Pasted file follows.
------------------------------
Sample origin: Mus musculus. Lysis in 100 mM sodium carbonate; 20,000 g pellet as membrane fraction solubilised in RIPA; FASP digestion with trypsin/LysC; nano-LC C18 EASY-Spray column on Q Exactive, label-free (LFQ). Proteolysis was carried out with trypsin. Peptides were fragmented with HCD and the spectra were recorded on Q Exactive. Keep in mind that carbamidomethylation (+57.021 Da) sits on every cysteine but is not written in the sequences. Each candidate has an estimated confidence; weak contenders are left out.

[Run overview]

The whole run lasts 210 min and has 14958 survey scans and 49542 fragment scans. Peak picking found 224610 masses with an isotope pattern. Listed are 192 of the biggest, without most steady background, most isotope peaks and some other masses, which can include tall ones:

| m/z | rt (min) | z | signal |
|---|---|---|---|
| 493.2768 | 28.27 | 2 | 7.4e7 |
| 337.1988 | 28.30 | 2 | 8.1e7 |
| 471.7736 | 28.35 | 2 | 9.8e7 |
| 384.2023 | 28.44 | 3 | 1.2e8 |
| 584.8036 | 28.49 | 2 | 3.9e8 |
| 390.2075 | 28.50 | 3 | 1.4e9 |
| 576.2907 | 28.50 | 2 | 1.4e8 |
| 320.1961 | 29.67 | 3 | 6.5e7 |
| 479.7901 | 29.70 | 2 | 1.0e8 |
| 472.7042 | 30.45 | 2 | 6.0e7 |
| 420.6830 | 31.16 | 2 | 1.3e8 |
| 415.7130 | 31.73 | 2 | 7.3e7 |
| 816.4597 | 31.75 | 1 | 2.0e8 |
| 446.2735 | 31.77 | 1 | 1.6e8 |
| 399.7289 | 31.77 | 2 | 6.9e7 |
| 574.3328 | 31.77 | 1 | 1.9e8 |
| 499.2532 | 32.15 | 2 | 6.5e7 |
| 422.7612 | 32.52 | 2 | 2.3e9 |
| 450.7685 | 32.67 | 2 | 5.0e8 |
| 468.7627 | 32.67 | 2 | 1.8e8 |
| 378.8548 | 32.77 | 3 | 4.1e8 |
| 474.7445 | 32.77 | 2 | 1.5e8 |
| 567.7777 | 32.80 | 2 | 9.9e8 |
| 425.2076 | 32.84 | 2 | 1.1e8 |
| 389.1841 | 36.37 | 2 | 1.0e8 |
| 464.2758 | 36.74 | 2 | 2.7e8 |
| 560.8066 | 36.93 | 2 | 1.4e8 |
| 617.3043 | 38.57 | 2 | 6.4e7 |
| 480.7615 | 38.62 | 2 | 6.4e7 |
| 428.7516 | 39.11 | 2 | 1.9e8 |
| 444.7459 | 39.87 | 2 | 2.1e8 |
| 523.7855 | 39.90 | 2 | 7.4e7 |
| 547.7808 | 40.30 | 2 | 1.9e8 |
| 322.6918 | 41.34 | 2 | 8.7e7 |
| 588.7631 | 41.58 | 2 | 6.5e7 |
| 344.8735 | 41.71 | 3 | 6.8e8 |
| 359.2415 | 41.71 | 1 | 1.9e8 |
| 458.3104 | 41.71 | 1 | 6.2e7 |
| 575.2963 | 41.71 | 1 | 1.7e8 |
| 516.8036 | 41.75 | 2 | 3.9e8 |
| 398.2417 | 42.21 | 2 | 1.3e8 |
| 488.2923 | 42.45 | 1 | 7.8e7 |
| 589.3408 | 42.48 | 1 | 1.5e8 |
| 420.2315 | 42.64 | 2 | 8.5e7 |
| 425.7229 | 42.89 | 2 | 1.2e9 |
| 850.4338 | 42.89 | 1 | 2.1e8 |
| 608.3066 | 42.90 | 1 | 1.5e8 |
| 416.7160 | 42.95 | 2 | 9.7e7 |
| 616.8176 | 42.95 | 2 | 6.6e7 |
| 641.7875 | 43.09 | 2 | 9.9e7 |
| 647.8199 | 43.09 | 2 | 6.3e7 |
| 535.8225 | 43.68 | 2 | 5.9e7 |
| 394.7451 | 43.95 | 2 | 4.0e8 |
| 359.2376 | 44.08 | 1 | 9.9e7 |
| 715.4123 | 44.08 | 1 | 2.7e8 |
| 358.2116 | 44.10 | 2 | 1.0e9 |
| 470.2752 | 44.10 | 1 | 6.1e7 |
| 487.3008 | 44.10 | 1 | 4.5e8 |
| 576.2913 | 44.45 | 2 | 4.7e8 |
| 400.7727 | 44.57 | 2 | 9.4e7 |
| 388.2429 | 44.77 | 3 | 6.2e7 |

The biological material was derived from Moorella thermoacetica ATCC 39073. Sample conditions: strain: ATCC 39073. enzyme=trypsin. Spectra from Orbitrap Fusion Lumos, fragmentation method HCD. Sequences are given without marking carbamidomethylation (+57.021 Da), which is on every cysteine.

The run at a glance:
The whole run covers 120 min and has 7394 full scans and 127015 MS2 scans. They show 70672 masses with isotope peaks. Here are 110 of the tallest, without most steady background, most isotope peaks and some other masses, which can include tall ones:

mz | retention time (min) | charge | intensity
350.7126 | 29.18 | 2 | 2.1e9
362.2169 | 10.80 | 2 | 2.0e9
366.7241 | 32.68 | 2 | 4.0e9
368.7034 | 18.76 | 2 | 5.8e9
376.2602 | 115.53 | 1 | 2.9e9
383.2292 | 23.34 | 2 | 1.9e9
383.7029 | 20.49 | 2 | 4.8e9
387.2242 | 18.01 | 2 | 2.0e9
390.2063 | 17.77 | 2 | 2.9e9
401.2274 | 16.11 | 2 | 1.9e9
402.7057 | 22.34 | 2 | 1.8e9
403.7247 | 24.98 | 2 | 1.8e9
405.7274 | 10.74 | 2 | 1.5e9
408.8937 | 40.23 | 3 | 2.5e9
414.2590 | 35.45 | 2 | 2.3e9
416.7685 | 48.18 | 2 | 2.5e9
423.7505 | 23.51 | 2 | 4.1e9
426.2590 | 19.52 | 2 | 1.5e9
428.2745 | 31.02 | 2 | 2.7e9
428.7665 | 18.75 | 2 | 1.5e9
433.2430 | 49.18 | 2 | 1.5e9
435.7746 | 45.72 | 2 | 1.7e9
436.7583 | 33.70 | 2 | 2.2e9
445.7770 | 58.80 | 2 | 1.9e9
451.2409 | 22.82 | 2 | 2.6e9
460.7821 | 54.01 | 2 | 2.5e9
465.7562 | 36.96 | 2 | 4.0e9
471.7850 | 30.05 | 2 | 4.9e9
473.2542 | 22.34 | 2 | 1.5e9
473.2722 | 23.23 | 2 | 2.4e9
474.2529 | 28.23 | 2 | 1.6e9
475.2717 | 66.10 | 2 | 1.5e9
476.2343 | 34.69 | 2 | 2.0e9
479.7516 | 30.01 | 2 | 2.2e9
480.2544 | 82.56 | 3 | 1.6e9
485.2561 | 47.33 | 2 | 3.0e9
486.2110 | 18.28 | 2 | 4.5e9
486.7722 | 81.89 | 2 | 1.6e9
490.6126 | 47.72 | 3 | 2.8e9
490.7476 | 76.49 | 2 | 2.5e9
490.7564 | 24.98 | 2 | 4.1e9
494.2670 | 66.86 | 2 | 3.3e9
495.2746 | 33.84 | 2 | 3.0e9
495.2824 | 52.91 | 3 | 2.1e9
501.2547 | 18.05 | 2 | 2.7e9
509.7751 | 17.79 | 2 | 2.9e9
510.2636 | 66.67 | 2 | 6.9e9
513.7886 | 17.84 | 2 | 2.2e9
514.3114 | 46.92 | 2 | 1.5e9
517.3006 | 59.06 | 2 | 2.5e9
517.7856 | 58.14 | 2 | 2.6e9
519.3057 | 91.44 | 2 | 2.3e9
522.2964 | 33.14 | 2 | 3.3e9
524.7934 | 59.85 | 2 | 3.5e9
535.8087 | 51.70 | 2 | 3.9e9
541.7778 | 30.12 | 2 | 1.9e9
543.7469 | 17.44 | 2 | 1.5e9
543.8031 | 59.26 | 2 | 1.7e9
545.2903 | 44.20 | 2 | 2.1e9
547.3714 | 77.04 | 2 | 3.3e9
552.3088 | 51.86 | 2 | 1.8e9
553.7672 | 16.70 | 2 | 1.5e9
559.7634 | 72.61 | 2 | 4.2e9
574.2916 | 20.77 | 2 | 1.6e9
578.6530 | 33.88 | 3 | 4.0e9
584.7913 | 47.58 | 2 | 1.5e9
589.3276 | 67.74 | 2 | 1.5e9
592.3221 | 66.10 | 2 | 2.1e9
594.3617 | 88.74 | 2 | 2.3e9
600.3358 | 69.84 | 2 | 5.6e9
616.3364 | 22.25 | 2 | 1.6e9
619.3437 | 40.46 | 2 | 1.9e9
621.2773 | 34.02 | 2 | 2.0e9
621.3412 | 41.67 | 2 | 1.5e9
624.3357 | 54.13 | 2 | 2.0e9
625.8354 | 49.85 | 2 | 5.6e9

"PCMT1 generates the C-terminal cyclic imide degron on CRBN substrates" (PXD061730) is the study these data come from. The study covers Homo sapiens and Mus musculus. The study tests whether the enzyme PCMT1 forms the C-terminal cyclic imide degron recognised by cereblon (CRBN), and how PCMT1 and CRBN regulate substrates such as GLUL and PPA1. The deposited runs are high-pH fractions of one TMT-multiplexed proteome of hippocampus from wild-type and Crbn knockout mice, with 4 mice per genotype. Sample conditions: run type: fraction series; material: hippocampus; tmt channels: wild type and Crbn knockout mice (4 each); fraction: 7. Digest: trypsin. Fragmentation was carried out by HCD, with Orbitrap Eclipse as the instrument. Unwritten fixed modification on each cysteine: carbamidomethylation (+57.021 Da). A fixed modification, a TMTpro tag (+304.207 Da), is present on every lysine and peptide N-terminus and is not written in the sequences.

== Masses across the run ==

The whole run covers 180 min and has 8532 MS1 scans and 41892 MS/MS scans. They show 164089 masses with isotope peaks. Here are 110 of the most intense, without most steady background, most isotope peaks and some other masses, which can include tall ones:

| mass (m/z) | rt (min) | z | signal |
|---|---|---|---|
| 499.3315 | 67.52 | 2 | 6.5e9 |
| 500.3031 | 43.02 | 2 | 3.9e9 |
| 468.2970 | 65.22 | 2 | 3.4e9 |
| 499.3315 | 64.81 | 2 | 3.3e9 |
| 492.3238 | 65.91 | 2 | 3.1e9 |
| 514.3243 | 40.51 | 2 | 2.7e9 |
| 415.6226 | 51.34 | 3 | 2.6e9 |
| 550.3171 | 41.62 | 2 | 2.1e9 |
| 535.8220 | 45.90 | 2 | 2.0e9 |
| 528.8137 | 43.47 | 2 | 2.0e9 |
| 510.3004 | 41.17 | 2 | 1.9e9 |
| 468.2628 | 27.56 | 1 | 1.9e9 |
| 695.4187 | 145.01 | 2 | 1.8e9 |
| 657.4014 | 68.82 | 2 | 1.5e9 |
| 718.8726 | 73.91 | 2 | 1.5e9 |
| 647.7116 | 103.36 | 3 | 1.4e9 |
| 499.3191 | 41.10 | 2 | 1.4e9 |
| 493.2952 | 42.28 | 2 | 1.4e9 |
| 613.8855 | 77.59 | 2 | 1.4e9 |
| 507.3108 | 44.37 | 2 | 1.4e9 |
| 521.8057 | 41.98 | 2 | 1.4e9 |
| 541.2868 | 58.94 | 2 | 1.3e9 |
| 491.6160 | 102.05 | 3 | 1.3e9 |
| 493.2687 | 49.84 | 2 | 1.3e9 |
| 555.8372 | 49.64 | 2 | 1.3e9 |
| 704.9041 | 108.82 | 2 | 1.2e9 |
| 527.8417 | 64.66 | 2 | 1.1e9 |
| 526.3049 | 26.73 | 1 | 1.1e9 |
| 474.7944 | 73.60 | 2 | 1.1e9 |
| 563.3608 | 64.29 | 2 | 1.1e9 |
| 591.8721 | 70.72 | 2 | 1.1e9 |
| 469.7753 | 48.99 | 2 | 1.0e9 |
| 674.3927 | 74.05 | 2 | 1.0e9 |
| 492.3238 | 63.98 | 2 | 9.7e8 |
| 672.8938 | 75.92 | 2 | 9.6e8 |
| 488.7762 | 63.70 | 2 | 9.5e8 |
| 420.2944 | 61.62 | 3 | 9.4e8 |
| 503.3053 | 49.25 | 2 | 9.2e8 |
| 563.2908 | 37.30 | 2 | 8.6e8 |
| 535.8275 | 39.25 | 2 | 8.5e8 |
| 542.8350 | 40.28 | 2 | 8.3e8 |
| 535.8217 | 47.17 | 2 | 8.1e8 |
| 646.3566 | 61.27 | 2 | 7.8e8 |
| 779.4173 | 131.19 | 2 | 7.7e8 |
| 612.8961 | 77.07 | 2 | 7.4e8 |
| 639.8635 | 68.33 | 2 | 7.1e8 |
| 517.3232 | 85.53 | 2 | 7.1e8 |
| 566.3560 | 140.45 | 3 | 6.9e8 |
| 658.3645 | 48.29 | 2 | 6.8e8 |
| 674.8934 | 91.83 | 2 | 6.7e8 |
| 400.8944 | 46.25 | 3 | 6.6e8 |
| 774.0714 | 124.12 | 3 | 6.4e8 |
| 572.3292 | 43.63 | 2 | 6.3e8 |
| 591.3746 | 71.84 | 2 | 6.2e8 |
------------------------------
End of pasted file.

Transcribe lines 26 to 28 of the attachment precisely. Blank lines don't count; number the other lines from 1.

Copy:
| 378.8548 | 32.77 | 3 | 4.1e8 |
| 474.7445 | 32.77 | 2 | 1.5e8 |
| 567.7777 | 32.80 | 2 | 9.9e8 |